“Why we’d have a bill on the floor that would raise gasoline prices, I have no idea,” Sen. Roy Blunt (R-Mo.) said Tuesday. “But that’s the bill on the floor.”
Democrats countered that oil companies don’t need the tax breaks at a time when they’re making massive profits, painting Republicans as pawns of Big Oil.
"Senate Republicans will never side with American taxpayers against Big Oil," Reid said earlier Tuesday. "It’s against their nature."
Lawmakers proposed a handful of amendments to the bill. But Reid used a procedural move called “filling the tree” that effectively blocks consideration of other amendments.
One amendment authored by liberal Democrats that would force federal regulators to rein in “excessive” speculation in energy markets, which they blame for soaring gas prices.
The Menendez bill would repeal a slew of tax deductions for the largest integrated oil companies. The legislation would also extend several green-energy and energy-efficiency tax breaks.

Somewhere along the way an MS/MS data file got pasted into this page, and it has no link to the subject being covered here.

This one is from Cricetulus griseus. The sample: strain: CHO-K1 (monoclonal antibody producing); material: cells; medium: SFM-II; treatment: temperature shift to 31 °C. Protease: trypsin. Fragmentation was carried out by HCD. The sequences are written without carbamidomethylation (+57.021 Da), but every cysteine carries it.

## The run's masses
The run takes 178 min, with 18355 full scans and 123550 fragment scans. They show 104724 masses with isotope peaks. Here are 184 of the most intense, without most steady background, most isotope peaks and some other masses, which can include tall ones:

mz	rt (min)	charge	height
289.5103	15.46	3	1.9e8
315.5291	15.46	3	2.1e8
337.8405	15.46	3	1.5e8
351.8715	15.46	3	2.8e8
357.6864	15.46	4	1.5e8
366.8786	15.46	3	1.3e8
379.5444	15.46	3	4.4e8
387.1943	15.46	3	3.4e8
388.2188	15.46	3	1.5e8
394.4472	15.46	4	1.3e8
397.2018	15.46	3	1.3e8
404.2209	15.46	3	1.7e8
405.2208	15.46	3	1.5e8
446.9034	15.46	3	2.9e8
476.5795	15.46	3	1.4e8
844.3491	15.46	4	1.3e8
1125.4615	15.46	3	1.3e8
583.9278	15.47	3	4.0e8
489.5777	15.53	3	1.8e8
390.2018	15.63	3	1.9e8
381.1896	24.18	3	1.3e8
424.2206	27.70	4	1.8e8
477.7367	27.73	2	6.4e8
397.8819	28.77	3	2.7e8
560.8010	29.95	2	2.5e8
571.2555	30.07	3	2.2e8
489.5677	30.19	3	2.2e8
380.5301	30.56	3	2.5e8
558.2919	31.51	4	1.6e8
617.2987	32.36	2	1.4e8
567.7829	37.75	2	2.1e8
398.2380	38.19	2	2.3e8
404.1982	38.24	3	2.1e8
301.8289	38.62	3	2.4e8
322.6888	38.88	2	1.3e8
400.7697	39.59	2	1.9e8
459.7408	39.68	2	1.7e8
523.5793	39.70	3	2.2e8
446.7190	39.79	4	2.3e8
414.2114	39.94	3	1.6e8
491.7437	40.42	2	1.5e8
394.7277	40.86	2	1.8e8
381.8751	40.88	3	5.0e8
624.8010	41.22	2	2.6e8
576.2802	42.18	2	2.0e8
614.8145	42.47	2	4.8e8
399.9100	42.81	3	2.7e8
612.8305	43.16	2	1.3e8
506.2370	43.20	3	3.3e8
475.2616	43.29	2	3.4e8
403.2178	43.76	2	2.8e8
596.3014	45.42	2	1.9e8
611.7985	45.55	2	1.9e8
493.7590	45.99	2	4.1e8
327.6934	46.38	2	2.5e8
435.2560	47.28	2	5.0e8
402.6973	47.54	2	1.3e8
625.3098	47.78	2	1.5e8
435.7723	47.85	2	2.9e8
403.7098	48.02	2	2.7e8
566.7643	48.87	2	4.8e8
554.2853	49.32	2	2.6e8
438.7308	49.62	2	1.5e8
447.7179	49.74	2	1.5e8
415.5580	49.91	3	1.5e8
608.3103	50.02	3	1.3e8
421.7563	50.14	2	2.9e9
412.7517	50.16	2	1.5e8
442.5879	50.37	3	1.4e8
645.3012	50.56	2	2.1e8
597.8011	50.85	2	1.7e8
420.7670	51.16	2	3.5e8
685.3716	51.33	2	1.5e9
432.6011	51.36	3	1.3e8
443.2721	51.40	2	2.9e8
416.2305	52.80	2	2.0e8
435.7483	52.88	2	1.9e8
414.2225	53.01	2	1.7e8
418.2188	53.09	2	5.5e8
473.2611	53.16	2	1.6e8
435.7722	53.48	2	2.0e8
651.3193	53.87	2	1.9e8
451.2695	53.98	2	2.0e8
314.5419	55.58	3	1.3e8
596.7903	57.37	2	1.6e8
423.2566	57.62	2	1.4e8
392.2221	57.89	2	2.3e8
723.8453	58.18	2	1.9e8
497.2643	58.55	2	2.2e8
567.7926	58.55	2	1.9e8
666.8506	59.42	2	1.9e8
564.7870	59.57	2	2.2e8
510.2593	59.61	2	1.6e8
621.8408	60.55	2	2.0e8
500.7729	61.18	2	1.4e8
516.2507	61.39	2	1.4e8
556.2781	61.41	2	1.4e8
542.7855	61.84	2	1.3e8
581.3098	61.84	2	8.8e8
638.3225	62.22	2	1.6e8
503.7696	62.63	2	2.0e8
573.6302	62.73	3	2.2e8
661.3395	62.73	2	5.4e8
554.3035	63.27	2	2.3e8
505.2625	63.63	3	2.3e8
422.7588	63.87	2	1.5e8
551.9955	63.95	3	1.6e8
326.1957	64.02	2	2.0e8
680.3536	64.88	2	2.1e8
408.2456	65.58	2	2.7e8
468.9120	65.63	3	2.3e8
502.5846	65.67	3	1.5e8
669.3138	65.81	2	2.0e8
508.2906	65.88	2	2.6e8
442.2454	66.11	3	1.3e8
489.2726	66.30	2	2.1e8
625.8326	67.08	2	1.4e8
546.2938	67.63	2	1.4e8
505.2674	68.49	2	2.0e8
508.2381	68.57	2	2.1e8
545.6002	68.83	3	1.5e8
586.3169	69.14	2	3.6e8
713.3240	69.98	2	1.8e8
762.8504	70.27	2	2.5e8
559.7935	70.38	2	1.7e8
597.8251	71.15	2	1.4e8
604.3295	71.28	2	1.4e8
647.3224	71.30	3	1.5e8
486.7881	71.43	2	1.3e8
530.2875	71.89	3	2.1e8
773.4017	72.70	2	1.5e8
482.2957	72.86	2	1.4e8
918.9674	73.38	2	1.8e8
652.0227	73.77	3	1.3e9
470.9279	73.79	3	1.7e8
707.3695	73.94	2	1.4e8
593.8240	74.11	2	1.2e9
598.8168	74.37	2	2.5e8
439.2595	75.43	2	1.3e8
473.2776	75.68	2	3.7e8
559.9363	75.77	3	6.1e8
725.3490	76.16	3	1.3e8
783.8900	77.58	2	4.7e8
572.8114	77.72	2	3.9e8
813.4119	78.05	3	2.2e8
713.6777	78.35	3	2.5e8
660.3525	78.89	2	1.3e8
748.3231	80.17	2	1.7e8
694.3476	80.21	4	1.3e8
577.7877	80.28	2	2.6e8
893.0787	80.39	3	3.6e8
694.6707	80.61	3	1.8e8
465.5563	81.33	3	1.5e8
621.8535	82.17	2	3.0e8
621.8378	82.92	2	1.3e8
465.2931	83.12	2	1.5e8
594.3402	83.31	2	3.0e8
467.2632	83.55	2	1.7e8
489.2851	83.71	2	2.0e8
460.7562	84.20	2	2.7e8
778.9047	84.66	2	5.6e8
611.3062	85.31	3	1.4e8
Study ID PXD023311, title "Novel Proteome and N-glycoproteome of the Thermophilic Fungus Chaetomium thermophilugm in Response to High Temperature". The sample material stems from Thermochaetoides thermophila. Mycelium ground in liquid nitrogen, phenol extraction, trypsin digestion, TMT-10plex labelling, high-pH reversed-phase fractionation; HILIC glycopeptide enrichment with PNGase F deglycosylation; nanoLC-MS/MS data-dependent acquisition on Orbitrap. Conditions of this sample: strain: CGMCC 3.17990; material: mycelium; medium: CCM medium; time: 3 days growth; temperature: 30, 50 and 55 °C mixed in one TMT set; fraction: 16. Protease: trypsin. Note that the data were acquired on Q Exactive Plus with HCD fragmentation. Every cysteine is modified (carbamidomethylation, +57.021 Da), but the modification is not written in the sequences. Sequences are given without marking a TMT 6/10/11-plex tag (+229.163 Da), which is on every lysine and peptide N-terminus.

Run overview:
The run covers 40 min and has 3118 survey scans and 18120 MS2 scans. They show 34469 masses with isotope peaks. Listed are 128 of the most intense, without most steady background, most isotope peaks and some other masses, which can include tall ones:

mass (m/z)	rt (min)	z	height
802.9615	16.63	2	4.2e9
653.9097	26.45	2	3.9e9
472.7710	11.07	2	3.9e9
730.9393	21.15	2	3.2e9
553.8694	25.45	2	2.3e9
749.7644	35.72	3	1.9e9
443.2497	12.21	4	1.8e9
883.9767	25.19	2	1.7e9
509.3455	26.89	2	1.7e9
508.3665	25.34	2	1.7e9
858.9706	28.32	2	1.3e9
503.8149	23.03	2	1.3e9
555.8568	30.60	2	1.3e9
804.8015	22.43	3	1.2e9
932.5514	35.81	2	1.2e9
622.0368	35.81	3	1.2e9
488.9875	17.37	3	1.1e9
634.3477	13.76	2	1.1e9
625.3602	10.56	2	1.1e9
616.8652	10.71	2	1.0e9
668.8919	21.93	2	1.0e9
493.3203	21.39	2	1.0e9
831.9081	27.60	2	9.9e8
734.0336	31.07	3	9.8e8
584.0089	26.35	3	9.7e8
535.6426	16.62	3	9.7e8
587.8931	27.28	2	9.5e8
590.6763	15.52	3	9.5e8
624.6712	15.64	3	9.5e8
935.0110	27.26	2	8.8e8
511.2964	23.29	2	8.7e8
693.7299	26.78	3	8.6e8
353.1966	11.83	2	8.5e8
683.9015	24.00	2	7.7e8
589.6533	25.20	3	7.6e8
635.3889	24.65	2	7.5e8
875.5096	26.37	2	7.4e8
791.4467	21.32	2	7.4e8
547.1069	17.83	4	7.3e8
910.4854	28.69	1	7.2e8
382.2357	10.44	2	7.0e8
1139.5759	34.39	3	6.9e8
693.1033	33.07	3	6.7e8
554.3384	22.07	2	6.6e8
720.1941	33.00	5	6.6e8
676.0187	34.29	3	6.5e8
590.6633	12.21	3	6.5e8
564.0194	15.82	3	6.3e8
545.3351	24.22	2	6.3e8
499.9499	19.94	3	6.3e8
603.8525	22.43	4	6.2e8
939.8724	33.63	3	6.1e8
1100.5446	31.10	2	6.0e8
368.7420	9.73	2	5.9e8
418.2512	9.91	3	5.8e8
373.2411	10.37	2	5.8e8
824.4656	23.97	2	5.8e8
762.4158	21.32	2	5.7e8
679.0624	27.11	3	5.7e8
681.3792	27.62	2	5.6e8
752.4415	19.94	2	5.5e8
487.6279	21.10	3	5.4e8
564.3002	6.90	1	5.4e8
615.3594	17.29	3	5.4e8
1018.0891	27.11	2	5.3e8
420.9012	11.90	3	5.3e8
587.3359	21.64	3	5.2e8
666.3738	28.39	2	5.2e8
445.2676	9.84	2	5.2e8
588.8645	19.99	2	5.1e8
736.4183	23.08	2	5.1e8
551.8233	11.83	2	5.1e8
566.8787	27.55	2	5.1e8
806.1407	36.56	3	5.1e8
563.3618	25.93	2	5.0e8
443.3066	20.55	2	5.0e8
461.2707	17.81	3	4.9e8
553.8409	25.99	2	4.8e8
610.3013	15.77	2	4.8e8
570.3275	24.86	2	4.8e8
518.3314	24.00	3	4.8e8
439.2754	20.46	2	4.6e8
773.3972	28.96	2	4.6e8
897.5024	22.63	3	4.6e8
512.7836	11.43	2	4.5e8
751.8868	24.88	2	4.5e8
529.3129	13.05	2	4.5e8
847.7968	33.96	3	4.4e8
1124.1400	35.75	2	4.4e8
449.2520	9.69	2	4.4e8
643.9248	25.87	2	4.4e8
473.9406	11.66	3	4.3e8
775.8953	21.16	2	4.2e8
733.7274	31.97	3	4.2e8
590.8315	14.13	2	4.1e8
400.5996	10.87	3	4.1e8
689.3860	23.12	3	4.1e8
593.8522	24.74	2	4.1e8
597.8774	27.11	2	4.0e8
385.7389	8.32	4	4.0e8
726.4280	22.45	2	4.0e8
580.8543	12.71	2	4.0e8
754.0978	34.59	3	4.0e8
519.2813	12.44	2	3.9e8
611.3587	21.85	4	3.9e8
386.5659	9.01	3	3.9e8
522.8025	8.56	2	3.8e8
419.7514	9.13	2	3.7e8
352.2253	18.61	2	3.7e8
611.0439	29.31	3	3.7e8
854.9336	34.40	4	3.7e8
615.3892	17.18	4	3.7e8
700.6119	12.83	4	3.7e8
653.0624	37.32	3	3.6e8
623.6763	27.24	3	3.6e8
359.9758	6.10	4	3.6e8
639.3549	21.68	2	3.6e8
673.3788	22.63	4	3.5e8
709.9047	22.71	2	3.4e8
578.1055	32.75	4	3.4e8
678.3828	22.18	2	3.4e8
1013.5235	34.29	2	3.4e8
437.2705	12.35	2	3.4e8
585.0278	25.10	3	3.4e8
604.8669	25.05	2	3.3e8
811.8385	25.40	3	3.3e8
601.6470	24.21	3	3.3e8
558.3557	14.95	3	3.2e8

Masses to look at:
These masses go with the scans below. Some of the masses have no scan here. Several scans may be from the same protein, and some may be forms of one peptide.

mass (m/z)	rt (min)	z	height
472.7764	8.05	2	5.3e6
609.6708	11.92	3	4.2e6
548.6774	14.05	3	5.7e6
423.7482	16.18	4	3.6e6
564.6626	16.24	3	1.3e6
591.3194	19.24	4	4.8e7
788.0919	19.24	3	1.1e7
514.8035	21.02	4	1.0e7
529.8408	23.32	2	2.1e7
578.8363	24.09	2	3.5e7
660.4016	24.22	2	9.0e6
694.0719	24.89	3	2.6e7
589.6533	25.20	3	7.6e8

The Joint Committee on Taxation estimates that removing the incentives would raise $24 billion over 10 years, while extending the green-energy and efficiency incentives would cost $11.7 billion over the same period, according to Menendez’s office.
Opponents of stripping the incentives have highlighted a March 2011 Congressional Research Service report that says a wide-ranging repeal of oil industry tax breaks could raise oil prices “on what would likely be a small scale.”
But a separate May 2011 Congressional Research Service report that analyzed legislation similar to the Menendez bill found that the repeal of five key oil-industry tax breaks would have little to no impact on gasoline prices